A few days after my mom’s cancer returned for an encore performance, I asked her a simple question: “Mom, is there anywhere you want to go? Anything you want to do?”
Her eyes lit up and twinkled. She glowed. The life that would soon leave her became effervescent as she answered without missing a beat, “I want to see Jersey Boys!”
That made sense. She grew up in NYC and raised me in New Jersey. On weekends we’d take the train into the city to see Broadway shows like A Chorus Line, Cats, Grease, Chicago, Annie, Evita, Pippin, The Wiz, Hair and Dancin’. Our living room walls were adorned with framed show posters. In the corner, beside her mother’s hand-me-down piano, she filled an old wicker basket with playbills. She’d sing and play show tunes for hours with the windows open so the neighbors could hear her outside.
I bought the tickets and sometime later, after her chemotherapy began, we went to see Jersey Boys. She cried tears of joy and so did I.
I’ll never forget that experience or the ones that came before it. That’s why I give to the arts — to remember and honor my mother.
Other supporters of arts and culture are just like me. Each one has a story — a life experience — that motivates them to give. Each one yearns for an opportunity to share their story with others. Each one longs to help keep arts and culture alive in our society, with access for all.
But what’s this got to do with fundraising? What’s broken?
The problems facing the arts are easy to find in every mailbox, computer, smart phone or tablet. There you’ll discover fundraising appeals and communications from arts and culture organizations that are sprayed one-to-many instead of personalized — one-to-one. These dispatches are misaligned; they fail to recognize each supporter’s life story and how that life story entwines with an organization’s mission. They tend to deliver very little value for donors. They interrupt, brag and beg.
What supporters hear sounds a lot like this:
“Hey you! We’re great! Can you spare some cash?”
Such outreach simply won’t work in a hyper-individualized age when all of us carry a smart phone wrapped in unique, custom protective skins. All of us want to be ourselves and we want the causes we support to recognize our distinctiveness.
The organizations and institutions that have embraced and acquiesced to this reality are winning major game-changing donations. Those that haven’t are struggling with declining membership and lapsed donations.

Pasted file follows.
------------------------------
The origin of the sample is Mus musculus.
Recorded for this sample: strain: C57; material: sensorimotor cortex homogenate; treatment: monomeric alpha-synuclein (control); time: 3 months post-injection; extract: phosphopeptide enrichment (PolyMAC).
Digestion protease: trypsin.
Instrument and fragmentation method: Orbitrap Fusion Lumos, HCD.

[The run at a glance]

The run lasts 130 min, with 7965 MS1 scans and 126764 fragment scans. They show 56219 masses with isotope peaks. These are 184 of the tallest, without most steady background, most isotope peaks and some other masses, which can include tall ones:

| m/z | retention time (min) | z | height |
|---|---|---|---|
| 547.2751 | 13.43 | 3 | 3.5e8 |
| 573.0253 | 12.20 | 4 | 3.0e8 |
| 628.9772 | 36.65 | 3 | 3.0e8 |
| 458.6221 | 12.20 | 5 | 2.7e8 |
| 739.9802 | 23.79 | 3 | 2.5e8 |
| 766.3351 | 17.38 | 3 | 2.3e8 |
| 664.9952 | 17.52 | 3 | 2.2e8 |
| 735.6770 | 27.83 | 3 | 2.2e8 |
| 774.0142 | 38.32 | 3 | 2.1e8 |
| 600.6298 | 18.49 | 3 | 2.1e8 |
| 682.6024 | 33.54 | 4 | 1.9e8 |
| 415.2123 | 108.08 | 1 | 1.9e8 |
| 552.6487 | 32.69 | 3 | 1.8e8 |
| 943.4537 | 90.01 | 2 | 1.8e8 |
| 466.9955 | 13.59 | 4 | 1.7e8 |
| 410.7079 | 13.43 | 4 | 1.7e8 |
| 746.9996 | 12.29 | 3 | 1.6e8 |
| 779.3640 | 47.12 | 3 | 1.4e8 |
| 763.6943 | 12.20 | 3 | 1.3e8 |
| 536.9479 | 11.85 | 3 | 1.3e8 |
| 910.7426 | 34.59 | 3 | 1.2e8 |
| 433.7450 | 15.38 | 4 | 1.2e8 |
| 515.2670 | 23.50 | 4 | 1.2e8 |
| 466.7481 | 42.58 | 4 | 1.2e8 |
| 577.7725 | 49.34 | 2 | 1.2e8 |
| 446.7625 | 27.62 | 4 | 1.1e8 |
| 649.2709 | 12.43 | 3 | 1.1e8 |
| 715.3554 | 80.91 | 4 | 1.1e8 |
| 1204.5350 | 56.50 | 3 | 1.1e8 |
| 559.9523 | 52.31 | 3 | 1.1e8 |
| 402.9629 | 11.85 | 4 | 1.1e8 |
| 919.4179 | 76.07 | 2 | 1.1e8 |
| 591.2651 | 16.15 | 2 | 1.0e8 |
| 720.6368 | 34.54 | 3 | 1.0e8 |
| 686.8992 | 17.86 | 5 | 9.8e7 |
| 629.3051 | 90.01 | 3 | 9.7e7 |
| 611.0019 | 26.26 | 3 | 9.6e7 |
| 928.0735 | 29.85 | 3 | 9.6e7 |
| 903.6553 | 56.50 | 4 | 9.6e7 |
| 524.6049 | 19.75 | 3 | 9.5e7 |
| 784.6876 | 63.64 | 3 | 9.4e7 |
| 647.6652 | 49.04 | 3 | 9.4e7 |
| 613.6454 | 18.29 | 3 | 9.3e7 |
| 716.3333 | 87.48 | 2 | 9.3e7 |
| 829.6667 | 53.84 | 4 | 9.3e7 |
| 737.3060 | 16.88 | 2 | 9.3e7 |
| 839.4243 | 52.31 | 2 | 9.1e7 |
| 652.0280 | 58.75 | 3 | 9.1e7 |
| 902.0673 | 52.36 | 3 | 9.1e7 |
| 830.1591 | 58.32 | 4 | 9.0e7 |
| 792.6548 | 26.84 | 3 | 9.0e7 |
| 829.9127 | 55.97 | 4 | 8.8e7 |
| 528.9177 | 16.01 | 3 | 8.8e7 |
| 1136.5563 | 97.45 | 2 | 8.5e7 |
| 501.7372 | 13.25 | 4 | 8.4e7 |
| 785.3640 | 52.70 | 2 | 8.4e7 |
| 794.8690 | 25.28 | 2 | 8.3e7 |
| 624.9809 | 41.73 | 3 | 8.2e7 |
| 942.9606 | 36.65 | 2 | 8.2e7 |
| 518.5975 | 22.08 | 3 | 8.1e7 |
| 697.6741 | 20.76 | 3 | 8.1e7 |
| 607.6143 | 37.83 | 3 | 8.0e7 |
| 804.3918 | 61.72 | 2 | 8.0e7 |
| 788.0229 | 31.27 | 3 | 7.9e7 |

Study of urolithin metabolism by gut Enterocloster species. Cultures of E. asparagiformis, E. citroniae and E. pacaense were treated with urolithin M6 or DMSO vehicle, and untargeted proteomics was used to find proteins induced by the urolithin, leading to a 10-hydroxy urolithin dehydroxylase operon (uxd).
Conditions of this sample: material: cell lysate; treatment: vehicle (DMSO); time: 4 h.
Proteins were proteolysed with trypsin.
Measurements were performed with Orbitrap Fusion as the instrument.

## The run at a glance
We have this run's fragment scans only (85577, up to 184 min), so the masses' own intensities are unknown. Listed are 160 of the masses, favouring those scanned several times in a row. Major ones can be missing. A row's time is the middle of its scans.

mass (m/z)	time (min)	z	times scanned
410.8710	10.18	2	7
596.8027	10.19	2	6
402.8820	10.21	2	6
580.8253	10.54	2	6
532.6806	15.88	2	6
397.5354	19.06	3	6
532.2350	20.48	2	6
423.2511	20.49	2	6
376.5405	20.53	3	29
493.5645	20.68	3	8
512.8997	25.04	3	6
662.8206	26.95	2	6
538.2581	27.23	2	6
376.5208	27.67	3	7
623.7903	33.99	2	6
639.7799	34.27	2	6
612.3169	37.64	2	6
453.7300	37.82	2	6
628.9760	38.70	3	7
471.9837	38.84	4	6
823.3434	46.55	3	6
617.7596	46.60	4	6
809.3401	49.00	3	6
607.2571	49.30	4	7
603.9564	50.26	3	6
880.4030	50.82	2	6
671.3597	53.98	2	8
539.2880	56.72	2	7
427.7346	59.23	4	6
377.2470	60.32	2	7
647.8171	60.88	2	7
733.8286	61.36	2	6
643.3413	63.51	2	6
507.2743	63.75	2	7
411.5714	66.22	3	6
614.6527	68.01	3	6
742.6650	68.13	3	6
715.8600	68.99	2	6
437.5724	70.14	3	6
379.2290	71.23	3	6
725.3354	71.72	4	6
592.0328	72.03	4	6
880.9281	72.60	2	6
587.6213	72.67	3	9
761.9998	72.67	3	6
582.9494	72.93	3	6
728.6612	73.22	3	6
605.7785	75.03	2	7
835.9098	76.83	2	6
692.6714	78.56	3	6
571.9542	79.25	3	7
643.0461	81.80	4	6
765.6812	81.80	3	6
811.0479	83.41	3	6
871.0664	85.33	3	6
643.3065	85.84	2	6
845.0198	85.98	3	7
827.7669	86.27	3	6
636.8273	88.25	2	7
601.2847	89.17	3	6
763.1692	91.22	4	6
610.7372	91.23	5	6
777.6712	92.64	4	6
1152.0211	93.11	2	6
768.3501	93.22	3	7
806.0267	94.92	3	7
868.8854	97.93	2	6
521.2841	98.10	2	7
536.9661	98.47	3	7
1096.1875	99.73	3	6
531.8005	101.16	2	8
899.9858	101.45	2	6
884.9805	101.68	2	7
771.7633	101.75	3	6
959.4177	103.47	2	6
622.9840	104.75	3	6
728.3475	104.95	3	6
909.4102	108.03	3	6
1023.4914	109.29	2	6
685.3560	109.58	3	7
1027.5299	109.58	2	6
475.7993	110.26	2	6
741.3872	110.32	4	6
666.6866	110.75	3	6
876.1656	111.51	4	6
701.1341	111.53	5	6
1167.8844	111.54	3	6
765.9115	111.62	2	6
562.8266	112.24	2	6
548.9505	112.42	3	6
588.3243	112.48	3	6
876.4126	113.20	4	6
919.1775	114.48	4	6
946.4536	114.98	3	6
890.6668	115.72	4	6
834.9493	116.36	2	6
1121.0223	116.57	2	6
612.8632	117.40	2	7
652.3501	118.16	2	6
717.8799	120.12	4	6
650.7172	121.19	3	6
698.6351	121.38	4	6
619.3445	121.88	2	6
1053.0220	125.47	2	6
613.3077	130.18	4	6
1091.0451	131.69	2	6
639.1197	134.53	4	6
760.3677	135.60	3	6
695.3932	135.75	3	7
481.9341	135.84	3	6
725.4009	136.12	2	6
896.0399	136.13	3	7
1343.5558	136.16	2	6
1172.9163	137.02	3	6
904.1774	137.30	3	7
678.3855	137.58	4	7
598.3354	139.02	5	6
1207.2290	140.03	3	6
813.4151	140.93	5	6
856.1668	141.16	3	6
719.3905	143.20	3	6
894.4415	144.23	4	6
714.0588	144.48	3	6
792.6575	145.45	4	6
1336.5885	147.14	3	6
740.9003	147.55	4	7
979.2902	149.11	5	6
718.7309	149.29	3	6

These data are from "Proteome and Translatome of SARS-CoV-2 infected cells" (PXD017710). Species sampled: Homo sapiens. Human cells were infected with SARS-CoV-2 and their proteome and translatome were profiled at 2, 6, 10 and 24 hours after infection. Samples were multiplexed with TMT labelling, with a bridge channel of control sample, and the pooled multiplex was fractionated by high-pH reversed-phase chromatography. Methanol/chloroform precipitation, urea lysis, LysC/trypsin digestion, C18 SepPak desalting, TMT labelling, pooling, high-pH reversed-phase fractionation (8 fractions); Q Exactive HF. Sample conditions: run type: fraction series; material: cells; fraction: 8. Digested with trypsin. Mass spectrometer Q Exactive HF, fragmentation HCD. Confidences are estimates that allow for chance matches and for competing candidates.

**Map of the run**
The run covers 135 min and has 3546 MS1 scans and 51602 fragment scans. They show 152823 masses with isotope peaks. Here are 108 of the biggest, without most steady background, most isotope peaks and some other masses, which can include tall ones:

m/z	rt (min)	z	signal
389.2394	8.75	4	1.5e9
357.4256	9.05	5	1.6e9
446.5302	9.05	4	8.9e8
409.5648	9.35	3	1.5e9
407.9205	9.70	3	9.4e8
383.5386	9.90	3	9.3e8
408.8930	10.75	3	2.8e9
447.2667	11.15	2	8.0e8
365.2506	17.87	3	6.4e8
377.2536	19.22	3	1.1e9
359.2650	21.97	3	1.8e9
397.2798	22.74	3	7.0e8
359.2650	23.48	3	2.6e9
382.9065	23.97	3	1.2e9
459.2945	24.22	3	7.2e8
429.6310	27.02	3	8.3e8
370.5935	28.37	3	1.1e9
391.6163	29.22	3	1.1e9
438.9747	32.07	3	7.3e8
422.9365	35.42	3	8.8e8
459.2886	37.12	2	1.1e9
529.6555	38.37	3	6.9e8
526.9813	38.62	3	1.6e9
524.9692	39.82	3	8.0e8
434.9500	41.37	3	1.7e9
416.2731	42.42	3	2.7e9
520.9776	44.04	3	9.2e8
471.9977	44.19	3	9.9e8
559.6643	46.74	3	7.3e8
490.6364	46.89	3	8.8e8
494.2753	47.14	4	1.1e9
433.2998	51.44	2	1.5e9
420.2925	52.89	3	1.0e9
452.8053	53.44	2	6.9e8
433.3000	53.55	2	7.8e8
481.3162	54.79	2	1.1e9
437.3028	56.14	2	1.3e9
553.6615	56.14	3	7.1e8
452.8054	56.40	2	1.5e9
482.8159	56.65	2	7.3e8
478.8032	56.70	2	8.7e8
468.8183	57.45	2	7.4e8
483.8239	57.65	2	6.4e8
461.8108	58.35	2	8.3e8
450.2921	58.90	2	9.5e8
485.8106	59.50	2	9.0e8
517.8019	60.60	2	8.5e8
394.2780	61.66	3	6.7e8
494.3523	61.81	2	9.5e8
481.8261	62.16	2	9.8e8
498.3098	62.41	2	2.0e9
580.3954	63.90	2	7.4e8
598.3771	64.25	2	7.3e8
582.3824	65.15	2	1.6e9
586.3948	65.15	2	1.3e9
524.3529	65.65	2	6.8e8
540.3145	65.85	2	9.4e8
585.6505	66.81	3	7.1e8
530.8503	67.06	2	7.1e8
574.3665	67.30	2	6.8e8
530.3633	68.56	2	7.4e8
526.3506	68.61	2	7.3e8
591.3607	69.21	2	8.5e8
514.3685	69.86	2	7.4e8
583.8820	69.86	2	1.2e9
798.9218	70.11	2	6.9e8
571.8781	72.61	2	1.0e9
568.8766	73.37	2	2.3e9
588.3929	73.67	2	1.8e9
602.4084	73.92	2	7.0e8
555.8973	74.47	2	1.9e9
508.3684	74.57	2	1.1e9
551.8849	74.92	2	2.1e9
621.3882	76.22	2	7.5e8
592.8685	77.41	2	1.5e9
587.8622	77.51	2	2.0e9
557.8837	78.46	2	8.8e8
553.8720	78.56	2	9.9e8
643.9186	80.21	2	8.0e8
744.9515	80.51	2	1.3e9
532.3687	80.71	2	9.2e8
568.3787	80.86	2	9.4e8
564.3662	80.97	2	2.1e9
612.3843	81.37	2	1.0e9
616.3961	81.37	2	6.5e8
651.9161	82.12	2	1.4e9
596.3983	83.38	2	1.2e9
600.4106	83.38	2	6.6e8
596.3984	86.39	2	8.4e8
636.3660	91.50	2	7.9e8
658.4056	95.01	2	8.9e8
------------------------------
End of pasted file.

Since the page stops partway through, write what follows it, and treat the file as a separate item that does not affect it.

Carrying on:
If only arts and culture fundraisers had the time to engage supporters properly based on each one’s story, the reasons why they care, and their interests, money would flow more freely. But how can overworked and underpaid fundraisers capture the information they need so they can use it to deliver value to donors in line with their hearts? The answer lies in leveraging technology to conduct surveys that help well-meaning donors and supporters lean-in and tell their stories.
Surveys are magical. They enable supporters to divulge their interests in specific programs, how they’d like to give cash or other assets, and when.
Don’t doubt their efficacy. Fundraising professionals have used them for decades. In fact, there’s an old saying among the best development professionals: If you want advice, ask for money; but if you want money, ask for advice. Plus, donors — especially wealthy ones — love to take surveys to provide feedback to the causes they love in a low-pressure environment. It makes them feel valued in ways that inevitably lead to high-impact giving.
Using data gleaned from surveys, fundraisers can prioritize their marketing outreach to become more discriminating and less interruptive. This is crucial in at atmosphere in which marketing budgets — operating budgets overall — are limited. Reaching out to everyone by spraying-and-praying costs money and it tends to annoy most supporters.
Plus, according to benchmarks collected by the Fundraising Report Card, 2.9% of arts, culture and humanities supporters make up 71.3% of donation dollars. So why shower everyone with mass marketing, when only about 3% of givers are likely to fund an organization’s operations? Why not concentrate more effectively on those who are likely to make a significant impact? Why not give them a first-class experience based on the information they willingly provide?
Focus yields results. Spending time engaging with the most passionate and wealthy supporters with highly personalized, highly relevant, exceptionally valuable, one-to-one communications is a solid strategy for success at comparatively low cost. Let’s fix what’s broken in fundraising for the arts so people with capacity feel empowered to give more and finally-challenged organizations spend less.